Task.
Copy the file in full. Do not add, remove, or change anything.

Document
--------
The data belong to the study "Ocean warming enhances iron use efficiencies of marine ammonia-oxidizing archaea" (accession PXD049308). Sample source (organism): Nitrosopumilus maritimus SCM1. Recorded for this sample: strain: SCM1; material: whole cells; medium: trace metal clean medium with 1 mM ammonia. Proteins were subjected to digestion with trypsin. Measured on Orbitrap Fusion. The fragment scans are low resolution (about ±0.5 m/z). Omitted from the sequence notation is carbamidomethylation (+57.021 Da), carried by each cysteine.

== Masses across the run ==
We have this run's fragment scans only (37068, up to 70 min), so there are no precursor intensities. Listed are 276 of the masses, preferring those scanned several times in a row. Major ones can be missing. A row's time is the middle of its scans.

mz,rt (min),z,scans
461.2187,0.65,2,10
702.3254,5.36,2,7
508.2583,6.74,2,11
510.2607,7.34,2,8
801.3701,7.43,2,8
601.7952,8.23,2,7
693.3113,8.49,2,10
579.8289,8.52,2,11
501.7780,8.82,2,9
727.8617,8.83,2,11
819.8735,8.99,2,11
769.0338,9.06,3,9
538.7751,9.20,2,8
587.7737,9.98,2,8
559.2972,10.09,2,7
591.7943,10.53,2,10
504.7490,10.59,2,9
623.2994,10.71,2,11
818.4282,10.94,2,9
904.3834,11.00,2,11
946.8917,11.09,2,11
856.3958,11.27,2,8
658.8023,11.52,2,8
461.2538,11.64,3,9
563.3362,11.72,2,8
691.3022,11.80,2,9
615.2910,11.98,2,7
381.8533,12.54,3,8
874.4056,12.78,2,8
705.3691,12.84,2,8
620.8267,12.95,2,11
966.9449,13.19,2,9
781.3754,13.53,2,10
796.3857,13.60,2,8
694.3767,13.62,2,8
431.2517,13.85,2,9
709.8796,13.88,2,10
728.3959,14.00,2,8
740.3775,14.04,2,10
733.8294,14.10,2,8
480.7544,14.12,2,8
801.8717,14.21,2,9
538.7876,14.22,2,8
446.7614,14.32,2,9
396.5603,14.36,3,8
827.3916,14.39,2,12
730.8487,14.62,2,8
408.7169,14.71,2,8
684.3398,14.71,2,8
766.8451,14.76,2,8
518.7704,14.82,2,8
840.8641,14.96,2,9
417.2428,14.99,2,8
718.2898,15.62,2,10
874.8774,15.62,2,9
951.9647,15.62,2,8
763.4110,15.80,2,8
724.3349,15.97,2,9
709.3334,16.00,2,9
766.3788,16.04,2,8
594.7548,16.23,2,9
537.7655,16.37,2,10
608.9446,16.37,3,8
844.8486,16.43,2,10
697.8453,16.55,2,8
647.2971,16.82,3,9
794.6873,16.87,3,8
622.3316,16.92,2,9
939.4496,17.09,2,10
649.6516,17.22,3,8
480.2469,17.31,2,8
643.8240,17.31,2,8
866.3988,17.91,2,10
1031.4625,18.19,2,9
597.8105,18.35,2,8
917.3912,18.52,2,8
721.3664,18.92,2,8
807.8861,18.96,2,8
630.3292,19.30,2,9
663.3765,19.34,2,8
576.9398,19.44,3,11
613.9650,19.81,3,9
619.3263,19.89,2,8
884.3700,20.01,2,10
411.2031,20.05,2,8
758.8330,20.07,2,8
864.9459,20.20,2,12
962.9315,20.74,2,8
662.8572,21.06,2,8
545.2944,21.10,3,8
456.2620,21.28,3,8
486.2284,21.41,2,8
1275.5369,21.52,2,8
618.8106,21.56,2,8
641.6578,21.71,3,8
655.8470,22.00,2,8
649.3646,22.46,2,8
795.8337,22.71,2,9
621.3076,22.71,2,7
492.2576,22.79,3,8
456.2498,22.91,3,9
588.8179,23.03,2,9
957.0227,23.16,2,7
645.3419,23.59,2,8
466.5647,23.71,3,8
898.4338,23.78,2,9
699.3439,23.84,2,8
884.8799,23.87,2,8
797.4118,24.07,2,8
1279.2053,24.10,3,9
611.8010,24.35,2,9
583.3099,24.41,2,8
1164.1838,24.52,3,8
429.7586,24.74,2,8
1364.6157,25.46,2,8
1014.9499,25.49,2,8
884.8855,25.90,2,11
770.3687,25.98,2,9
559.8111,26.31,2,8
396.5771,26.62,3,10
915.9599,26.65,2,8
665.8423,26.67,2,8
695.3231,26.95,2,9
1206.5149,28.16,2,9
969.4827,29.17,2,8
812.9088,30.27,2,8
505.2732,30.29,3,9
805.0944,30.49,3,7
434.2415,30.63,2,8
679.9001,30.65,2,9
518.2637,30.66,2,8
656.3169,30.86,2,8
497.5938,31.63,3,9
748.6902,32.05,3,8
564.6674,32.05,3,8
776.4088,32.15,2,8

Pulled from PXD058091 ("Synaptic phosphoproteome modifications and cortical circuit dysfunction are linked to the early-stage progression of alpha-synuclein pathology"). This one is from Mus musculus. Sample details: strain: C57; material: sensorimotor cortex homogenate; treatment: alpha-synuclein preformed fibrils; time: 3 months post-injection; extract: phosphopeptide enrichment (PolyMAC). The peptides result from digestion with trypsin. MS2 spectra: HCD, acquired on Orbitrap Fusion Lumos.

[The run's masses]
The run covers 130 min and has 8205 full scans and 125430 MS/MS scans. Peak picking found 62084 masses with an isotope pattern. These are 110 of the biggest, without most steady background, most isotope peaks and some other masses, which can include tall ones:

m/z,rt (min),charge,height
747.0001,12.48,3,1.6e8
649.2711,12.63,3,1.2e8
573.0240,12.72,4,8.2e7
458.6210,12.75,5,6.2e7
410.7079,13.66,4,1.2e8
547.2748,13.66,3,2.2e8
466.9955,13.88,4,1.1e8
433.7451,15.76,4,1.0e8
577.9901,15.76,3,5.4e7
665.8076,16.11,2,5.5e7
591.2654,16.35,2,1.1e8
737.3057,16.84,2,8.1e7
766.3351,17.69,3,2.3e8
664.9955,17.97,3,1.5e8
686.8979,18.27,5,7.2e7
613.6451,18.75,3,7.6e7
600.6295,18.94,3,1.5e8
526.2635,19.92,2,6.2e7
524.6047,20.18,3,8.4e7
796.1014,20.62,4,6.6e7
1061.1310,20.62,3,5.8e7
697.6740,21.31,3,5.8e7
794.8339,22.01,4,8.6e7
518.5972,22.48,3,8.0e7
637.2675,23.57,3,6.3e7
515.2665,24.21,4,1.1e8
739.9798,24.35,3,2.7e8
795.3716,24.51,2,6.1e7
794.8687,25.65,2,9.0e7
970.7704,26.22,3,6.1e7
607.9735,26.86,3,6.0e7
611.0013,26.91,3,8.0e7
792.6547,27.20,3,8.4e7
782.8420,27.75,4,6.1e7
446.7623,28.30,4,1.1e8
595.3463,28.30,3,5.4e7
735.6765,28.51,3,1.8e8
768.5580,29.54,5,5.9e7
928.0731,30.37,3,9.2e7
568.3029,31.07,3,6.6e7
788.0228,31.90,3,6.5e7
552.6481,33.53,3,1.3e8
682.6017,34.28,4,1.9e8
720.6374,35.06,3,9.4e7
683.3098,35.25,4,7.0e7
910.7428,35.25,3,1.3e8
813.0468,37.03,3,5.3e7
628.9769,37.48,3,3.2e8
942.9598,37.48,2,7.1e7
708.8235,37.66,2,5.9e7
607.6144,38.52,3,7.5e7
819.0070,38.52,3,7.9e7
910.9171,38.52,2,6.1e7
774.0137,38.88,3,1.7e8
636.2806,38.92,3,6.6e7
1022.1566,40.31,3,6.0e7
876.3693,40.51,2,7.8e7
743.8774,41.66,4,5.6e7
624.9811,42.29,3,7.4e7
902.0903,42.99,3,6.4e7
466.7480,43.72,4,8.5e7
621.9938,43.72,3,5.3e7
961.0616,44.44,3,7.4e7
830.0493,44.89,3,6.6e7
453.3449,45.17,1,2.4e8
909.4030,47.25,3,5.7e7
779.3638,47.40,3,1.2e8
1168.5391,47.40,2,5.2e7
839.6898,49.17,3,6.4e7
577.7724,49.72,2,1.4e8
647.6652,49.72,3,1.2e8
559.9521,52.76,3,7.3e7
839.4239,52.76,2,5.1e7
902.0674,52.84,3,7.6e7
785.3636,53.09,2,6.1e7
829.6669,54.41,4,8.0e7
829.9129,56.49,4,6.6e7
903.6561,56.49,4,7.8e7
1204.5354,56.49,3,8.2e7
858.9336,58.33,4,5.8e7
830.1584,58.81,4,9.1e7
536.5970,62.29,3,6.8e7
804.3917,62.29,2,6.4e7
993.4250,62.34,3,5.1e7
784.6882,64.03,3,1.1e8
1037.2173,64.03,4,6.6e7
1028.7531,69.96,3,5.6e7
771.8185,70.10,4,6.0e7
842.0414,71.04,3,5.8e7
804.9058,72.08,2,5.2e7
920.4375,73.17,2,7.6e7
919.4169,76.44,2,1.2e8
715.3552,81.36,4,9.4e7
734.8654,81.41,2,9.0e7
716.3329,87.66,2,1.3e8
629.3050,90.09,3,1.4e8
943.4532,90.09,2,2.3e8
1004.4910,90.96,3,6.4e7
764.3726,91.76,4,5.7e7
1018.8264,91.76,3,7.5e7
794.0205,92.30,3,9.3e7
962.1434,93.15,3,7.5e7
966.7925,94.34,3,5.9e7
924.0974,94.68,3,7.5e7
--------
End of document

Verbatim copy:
The data belong to the study "Ocean warming enhances iron use efficiencies of marine ammonia-oxidizing archaea" (accession PXD049308). Sample source (organism): Nitrosopumilus maritimus SCM1. Recorded for this sample: strain: SCM1; material: whole cells; medium: trace metal clean medium with 1 mM ammonia. Proteins were subjected to digestion with trypsin. Measured on Orbitrap Fusion. The fragment scans are low resolution (about ±0.5 m/z). Omitted from the sequence notation is carbamidomethylation (+57.021 Da), carried by each cysteine.

== Masses across the run ==
We have this run's fragment scans only (37068, up to 70 min), so there are no precursor intensities. Listed are 276 of the masses, preferring those scanned several times in a row. Major ones can be missing. A row's time is the middle of its scans.

mz,rt (min),z,scans
461.2187,0.65,2,10
702.3254,5.36,2,7
508.2583,6.74,2,11
510.2607,7.34,2,8
801.3701,7.43,2,8
601.7952,8.23,2,7
693.3113,8.49,2,10
579.8289,8.52,2,11
501.7780,8.82,2,9
727.8617,8.83,2,11
819.8735,8.99,2,11
769.0338,9.06,3,9
538.7751,9.20,2,8
587.7737,9.98,2,8
559.2972,10.09,2,7
591.7943,10.53,2,10
504.7490,10.59,2,9
623.2994,10.71,2,11
818.4282,10.94,2,9
904.3834,11.00,2,11
946.8917,11.09,2,11
856.3958,11.27,2,8
658.8023,11.52,2,8
461.2538,11.64,3,9
563.3362,11.72,2,8
691.3022,11.80,2,9
615.2910,11.98,2,7
381.8533,12.54,3,8
874.4056,12.78,2,8
705.3691,12.84,2,8
620.8267,12.95,2,11
966.9449,13.19,2,9
781.3754,13.53,2,10
796.3857,13.60,2,8
694.3767,13.62,2,8
431.2517,13.85,2,9
709.8796,13.88,2,10
728.3959,14.00,2,8
740.3775,14.04,2,10
733.8294,14.10,2,8
480.7544,14.12,2,8
801.8717,14.21,2,9
538.7876,14.22,2,8
446.7614,14.32,2,9
396.5603,14.36,3,8
827.3916,14.39,2,12
730.8487,14.62,2,8
408.7169,14.71,2,8
684.3398,14.71,2,8
766.8451,14.76,2,8
518.7704,14.82,2,8
840.8641,14.96,2,9
417.2428,14.99,2,8
718.2898,15.62,2,10
874.8774,15.62,2,9
951.9647,15.62,2,8
763.4110,15.80,2,8
724.3349,15.97,2,9
709.3334,16.00,2,9
766.3788,16.04,2,8
594.7548,16.23,2,9
537.7655,16.37,2,10
608.9446,16.37,3,8
844.8486,16.43,2,10
697.8453,16.55,2,8
647.2971,16.82,3,9
794.6873,16.87,3,8
622.3316,16.92,2,9
939.4496,17.09,2,10
649.6516,17.22,3,8
480.2469,17.31,2,8
643.8240,17.31,2,8
866.3988,17.91,2,10
1031.4625,18.19,2,9
597.8105,18.35,2,8
917.3912,18.52,2,8
721.3664,18.92,2,8
807.8861,18.96,2,8
630.3292,19.30,2,9
663.3765,19.34,2,8
576.9398,19.44,3,11
613.9650,19.81,3,9
619.3263,19.89,2,8
884.3700,20.01,2,10
411.2031,20.05,2,8
758.8330,20.07,2,8
864.9459,20.20,2,12
962.9315,20.74,2,8
662.8572,21.06,2,8
545.2944,21.10,3,8
456.2620,21.28,3,8
486.2284,21.41,2,8
1275.5369,21.52,2,8
618.8106,21.56,2,8
641.6578,21.71,3,8
655.8470,22.00,2,8
649.3646,22.46,2,8
795.8337,22.71,2,9
621.3076,22.71,2,7
492.2576,22.79,3,8
456.2498,22.91,3,9
588.8179,23.03,2,9
957.0227,23.16,2,7
645.3419,23.59,2,8
466.5647,23.71,3,8
898.4338,23.78,2,9
699.3439,23.84,2,8
884.8799,23.87,2,8
797.4118,24.07,2,8
1279.2053,24.10,3,9
611.8010,24.35,2,9
583.3099,24.41,2,8
1164.1838,24.52,3,8
429.7586,24.74,2,8
1364.6157,25.46,2,8
1014.9499,25.49,2,8
884.8855,25.90,2,11
770.3687,25.98,2,9
559.8111,26.31,2,8
396.5771,26.62,3,10
915.9599,26.65,2,8
665.8423,26.67,2,8
695.3231,26.95,2,9
1206.5149,28.16,2,9
969.4827,29.17,2,8
812.9088,30.27,2,8
505.2732,30.29,3,9
805.0944,30.49,3,7
434.2415,30.63,2,8
679.9001,30.65,2,9
518.2637,30.66,2,8
656.3169,30.86,2,8
497.5938,31.63,3,9
748.6902,32.05,3,8
564.6674,32.05,3,8
776.4088,32.15,2,8

Pulled from PXD058091 ("Synaptic phosphoproteome modifications and cortical circuit dysfunction are linked to the early-stage progression of alpha-synuclein pathology"). This one is from Mus musculus. Sample details: strain: C57; material: sensorimotor cortex homogenate; treatment: alpha-synuclein preformed fibrils; time: 3 months post-injection; extract: phosphopeptide enrichment (PolyMAC). The peptides result from digestion with trypsin. MS2 spectra: HCD, acquired on Orbitrap Fusion Lumos.

[The run's masses]
The run covers 130 min and has 8205 full scans and 125430 MS/MS scans. Peak picking found 62084 masses with an isotope pattern. These are 110 of the biggest, without most steady background, most isotope peaks and some other masses, which can include tall ones:

m/z,rt (min),charge,height
747.0001,12.48,3,1.6e8
649.2711,12.63,3,1.2e8
573.0240,12.72,4,8.2e7
458.6210,12.75,5,6.2e7
410.7079,13.66,4,1.2e8
547.2748,13.66,3,2.2e8
466.9955,13.88,4,1.1e8
433.7451,15.76,4,1.0e8
577.9901,15.76,3,5.4e7
665.8076,16.11,2,5.5e7
591.2654,16.35,2,1.1e8
737.3057,16.84,2,8.1e7
766.3351,17.69,3,2.3e8
664.9955,17.97,3,1.5e8
686.8979,18.27,5,7.2e7
613.6451,18.75,3,7.6e7
600.6295,18.94,3,1.5e8
526.2635,19.92,2,6.2e7
524.6047,20.18,3,8.4e7
796.1014,20.62,4,6.6e7
1061.1310,20.62,3,5.8e7
697.6740,21.31,3,5.8e7
794.8339,22.01,4,8.6e7
518.5972,22.48,3,8.0e7
637.2675,23.57,3,6.3e7
515.2665,24.21,4,1.1e8
739.9798,24.35,3,2.7e8
795.3716,24.51,2,6.1e7
794.8687,25.65,2,9.0e7
970.7704,26.22,3,6.1e7
607.9735,26.86,3,6.0e7
611.0013,26.91,3,8.0e7
792.6547,27.20,3,8.4e7
782.8420,27.75,4,6.1e7
446.7623,28.30,4,1.1e8
595.3463,28.30,3,5.4e7
735.6765,28.51,3,1.8e8
768.5580,29.54,5,5.9e7
928.0731,30.37,3,9.2e7
568.3029,31.07,3,6.6e7
788.0228,31.90,3,6.5e7
552.6481,33.53,3,1.3e8
682.6017,34.28,4,1.9e8
720.6374,35.06,3,9.4e7
683.3098,35.25,4,7.0e7
910.7428,35.25,3,1.3e8
813.0468,37.03,3,5.3e7
628.9769,37.48,3,3.2e8
942.9598,37.48,2,7.1e7
708.8235,37.66,2,5.9e7
607.6144,38.52,3,7.5e7
819.0070,38.52,3,7.9e7
910.9171,38.52,2,6.1e7
774.0137,38.88,3,1.7e8
636.2806,38.92,3,6.6e7
1022.1566,40.31,3,6.0e7
876.3693,40.51,2,7.8e7
743.8774,41.66,4,5.6e7
624.9811,42.29,3,7.4e7
902.0903,42.99,3,6.4e7
466.7480,43.72,4,8.5e7
621.9938,43.72,3,5.3e7
961.0616,44.44,3,7.4e7
830.0493,44.89,3,6.6e7
453.3449,45.17,1,2.4e8
909.4030,47.25,3,5.7e7
779.3638,47.40,3,1.2e8
1168.5391,47.40,2,5.2e7
839.6898,49.17,3,6.4e7
577.7724,49.72,2,1.4e8
647.6652,49.72,3,1.2e8
559.9521,52.76,3,7.3e7
839.4239,52.76,2,5.1e7
902.0674,52.84,3,7.6e7
785.3636,53.09,2,6.1e7
829.6669,54.41,4,8.0e7
829.9129,56.49,4,6.6e7
903.6561,56.49,4,7.8e7
1204.5354,56.49,3,8.2e7
858.9336,58.33,4,5.8e7
830.1584,58.81,4,9.1e7
536.5970,62.29,3,6.8e7
804.3917,62.29,2,6.4e7
993.4250,62.34,3,5.1e7
784.6882,64.03,3,1.1e8
1037.2173,64.03,4,6.6e7
1028.7531,69.96,3,5.6e7
771.8185,70.10,4,6.0e7
842.0414,71.04,3,5.8e7
804.9058,72.08,2,5.2e7
920.4375,73.17,2,7.6e7
919.4169,76.44,2,1.2e8
715.3552,81.36,4,9.4e7
734.8654,81.41,2,9.0e7
716.3329,87.66,2,1.3e8
629.3050,90.09,3,1.4e8
943.4532,90.09,2,2.3e8
1004.4910,90.96,3,6.4e7
764.3726,91.76,4,5.7e7
1018.8264,91.76,3,7.5e7
794.0205,92.30,3,9.3e7
962.1434,93.15,3,7.5e7
966.7925,94.34,3,5.9e7
924.0974,94.68,3,7.5e7